A monthly column in which we attempt, however futilely, to defend the English language against misuse and abuse
• Geno Auriemma, University of Connecticut women’s basketball coach, in his tribute to Kobe Bryant: “There’s some amazing women here tonight . . . There’s so many thoughts in my head.” . . . Plural nouns—in this case, women and thoughts—require the verb are—something many speakers seem to forget. It seems it’s easier to say “there’s” instead of being correct and adding the extra syllable in “there are.”
• Stephanie Ruhle, NBC News business correspondent, commenting on plummeting stock prices: “Get that pit out of my stomach.” One has a feeling in the pit of one’s stomach. The pit is an area in one’s stomach in which one feels a physical response to strong emotion, especially fear, stress, or anxiety. The phrase is often misstated to imply there is a pit that enters the stomach.
• Tom Schad in USA TODAY: “Wink Martindale was laying on the couch at his California home one day in 2017.” Ol’ Wink was lying on the couch. To lay is to place or put down an object.
• USA TODAY, quoting Justin Turner, of the Los Angeles Dodgers: “The reason every guy is working out all offseason and showing up to camp early . . . is specifically for that [World Series] trophy.” Turner thus becomes part of the growing and inexplicable trend to change the at to to in such phrases as “arrive at” and “show up at.” Gotta admit, it’s becoming one of my (many) pet peeves. (For more, see “Superfluous Prepositions”).
• From a press release for Art for Life, the documentary about Wilmington’s Twin Poets: “They continue to promote the use of art as a powerful tool for affecting social change.” Normally, affect and its forms are verbs and effect is a noun. This is one of the rare instances where effecting (to bring about) is the correct verb.
• The Morning Show, the award-winning drama on Apple TV, has Jennifer Aniston’s character asking, “Is there an alternative option?” Maybe this should be in the Department of Redundancies Dept.
• Reader Janet Strobert, a frequent contributor to War, has recently zeroed in on Women’s Health magazine and its gaffes. In the January/February 2020 issue, Janet found the following sentence: “If you’ve ‘been there, drank that’ with the usual peppermint or chamomile varieties, give one of these a sip.” That should be “drunk that.” In the same issue, she also came across this: “ . . . and peep the nutrition label . . . ” Like Janet, we found this attempt at hipness (wokeness?) irritating and self-indulgent.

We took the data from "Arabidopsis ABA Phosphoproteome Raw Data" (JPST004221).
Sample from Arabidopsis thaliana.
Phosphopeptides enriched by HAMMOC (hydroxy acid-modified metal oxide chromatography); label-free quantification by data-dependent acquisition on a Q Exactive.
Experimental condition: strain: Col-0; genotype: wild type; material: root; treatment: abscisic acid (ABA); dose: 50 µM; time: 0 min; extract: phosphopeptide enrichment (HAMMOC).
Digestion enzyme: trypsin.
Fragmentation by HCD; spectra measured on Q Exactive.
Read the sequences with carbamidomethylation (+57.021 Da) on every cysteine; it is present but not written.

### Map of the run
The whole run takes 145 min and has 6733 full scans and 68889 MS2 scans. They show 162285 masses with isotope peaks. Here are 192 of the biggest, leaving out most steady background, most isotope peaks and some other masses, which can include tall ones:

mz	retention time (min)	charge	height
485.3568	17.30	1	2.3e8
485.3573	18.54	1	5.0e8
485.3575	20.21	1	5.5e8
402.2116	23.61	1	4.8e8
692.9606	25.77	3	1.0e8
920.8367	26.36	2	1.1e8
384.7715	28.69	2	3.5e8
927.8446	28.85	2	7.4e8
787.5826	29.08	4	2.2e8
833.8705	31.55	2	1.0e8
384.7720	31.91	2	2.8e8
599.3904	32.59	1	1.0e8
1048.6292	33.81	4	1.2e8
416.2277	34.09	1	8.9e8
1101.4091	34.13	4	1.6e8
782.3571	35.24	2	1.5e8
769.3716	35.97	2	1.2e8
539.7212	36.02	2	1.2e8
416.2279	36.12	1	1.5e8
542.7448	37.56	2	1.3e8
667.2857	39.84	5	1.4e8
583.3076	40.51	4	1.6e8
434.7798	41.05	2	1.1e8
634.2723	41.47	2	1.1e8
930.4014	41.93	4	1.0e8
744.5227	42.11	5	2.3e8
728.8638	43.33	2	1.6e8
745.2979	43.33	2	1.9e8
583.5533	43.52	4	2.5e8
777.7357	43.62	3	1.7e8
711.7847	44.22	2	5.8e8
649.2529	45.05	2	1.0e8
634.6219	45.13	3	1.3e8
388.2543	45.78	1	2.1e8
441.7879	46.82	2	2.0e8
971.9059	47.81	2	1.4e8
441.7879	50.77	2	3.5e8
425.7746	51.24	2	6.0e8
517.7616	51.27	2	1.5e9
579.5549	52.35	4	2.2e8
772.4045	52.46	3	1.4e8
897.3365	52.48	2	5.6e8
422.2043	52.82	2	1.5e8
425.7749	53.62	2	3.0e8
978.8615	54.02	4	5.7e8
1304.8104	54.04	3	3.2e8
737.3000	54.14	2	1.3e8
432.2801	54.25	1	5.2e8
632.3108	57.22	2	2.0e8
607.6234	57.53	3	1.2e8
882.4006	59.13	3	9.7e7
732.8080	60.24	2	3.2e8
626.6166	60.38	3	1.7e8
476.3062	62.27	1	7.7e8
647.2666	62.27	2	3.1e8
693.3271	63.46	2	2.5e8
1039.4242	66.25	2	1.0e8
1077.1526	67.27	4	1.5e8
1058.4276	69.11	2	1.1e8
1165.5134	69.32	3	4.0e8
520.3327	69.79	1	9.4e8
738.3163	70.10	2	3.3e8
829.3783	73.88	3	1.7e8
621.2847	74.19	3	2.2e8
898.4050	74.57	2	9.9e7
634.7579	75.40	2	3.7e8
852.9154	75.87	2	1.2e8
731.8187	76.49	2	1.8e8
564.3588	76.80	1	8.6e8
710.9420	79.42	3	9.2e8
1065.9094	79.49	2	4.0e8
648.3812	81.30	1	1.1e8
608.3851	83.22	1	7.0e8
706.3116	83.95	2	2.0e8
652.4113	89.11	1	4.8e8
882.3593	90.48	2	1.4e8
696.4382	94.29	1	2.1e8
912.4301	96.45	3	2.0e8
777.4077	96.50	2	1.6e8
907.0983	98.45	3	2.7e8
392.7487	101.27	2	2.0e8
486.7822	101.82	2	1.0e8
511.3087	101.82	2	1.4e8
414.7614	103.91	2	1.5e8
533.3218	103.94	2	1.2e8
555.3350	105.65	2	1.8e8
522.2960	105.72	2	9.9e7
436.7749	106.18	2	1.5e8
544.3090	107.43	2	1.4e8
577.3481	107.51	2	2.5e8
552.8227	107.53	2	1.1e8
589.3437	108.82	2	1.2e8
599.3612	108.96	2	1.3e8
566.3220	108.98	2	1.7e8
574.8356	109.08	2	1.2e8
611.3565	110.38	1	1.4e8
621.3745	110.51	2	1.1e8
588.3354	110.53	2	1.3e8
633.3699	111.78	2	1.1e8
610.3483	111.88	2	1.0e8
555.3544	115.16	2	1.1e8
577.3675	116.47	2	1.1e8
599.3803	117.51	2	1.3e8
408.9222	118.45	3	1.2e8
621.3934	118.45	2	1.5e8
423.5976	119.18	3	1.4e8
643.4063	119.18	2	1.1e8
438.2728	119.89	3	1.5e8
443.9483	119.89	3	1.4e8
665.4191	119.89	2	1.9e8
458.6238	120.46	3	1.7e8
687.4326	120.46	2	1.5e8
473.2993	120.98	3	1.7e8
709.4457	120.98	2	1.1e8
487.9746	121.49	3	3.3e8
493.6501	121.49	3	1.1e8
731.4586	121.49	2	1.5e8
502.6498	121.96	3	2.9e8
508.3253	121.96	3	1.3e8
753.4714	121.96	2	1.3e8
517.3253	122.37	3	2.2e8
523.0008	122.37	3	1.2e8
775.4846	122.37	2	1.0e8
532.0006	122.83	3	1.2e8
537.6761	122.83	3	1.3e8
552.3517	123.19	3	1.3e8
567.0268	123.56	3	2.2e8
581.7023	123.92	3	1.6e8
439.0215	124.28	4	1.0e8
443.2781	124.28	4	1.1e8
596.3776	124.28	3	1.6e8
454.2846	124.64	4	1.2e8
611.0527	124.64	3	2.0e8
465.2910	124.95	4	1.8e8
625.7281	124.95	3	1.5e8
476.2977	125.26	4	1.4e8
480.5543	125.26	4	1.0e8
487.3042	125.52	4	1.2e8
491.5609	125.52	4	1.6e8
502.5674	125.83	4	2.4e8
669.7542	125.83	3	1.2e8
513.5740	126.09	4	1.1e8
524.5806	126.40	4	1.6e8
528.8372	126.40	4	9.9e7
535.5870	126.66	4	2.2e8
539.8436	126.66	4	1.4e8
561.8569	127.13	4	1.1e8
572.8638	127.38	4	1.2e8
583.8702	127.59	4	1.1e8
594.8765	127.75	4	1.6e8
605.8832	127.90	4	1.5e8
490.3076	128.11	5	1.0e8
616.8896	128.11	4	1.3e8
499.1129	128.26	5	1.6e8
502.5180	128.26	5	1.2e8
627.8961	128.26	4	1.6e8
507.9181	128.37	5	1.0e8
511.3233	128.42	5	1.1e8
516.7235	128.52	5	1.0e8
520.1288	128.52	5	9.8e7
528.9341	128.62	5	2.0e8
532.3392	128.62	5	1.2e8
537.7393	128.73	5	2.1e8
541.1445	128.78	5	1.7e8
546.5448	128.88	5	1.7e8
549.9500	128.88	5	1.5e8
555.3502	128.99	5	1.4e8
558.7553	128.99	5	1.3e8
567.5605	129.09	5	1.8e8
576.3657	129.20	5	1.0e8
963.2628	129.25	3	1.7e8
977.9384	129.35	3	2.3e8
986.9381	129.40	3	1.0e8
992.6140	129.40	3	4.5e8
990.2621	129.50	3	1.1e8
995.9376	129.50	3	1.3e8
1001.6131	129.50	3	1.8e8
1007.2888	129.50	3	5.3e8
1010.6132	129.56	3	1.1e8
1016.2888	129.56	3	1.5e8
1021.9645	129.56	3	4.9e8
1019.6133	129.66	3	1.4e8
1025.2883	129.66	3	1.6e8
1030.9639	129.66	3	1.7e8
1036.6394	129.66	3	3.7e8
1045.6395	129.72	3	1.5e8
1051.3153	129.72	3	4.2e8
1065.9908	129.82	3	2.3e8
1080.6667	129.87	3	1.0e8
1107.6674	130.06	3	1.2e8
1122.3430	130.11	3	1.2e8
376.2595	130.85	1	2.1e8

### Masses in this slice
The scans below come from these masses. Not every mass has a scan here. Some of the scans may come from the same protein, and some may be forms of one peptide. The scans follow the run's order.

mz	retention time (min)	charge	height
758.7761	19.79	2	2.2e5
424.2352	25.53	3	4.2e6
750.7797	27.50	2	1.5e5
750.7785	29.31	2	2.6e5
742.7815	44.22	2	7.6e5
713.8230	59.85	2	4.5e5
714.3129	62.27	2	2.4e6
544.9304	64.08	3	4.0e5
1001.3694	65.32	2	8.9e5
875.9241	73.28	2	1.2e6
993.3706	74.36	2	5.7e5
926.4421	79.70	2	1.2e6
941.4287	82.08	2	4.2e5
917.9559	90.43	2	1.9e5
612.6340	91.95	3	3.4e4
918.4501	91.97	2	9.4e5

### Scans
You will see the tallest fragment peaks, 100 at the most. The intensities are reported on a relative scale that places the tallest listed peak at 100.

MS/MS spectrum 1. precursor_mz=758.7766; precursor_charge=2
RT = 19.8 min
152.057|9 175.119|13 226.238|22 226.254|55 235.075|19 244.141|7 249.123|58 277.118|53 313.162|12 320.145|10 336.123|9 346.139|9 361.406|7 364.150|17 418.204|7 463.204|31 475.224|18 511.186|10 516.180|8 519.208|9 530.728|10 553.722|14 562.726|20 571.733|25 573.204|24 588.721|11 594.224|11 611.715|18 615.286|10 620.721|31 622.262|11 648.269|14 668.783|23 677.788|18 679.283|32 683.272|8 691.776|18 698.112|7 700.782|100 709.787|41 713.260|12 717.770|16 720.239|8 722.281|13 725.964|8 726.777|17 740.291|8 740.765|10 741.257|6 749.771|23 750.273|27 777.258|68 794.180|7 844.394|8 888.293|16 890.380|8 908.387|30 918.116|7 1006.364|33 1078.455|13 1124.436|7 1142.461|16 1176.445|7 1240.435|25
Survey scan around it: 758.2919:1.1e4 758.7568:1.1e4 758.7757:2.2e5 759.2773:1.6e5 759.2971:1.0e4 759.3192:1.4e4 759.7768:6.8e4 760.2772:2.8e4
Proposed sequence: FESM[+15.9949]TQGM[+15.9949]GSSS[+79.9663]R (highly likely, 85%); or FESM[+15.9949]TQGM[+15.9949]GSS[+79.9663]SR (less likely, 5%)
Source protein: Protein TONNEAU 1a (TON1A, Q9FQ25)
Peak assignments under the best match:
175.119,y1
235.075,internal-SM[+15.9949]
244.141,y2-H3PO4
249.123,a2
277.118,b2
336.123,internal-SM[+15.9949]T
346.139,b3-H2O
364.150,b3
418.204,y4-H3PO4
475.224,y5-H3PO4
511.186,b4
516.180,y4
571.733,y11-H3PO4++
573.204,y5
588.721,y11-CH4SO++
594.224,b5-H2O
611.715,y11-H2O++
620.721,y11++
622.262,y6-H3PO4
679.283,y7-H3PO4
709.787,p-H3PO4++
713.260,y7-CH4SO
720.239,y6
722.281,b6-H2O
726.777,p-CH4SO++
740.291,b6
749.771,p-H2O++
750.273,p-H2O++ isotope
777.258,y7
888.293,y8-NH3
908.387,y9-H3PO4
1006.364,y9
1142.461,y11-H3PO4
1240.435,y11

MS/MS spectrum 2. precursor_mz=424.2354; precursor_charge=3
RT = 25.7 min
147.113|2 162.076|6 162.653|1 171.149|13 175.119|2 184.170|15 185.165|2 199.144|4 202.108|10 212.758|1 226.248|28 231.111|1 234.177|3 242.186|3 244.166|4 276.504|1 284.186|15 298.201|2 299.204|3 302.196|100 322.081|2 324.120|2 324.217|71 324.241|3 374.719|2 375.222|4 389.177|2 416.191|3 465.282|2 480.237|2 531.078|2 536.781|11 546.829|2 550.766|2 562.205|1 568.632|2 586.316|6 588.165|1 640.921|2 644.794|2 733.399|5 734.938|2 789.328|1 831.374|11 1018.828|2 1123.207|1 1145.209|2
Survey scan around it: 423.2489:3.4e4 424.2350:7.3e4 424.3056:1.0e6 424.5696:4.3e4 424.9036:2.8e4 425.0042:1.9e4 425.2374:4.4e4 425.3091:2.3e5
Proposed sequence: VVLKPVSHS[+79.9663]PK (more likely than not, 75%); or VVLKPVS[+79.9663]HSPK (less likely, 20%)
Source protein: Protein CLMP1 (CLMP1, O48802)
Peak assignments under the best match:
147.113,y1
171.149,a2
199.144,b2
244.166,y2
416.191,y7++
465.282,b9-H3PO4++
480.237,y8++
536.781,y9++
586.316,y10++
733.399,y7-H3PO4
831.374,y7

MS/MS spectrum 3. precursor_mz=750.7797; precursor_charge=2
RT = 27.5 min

• An ad for Super Beta Prostate promises users “less trips to the bathroom.” Fewer trips (a plural) would mean less time (a quantity) spent in the bathroom. (And in no way is this an endorsement of the product.)
Have you noticed how TV hosts now “welcome in” their guests, instead of just welcoming them? For the past several years, extra prepositions have been creeping into our language. It used to be enough to focus, add, welcome and join. Now we have to focus in, add in, welcome in, invite in, and join up with. It’s another ridiculous trend that simply adds baggage to the language.
Department of Redundancies Dept.
The world of pro football recently gave us two instances of the tired “whole entire” redundancy:
• Navy quarterback Malcolm Perry in USA TODAY, commenting on his attendance at the NFL Combine: “I have tremendous support from the whole entire academy.”
• Matt McGloin, quarterback for the New York Guardians of the XFL: “We have to change the whole entire game plan.”
Literally of the Month
• Matt Damon managed to score a double with this: “My kids literally could care less about what role I play.” Not only did Damon use the meaningless “literally,” he also committed the common error of leaving out not in the phrase “could not care less.”
• And Sal Paolantonio, NFL reporter for ESPN, gave us this in praising an LSU lineman: “He is literally a freight train playing football.”
Word of the Month
Pronounced plee-anazm, it’s a noun meaning the use of more words than are necessary to convey meaning (e.g., see with one’s eyes), either as a fault of style or for emphasis.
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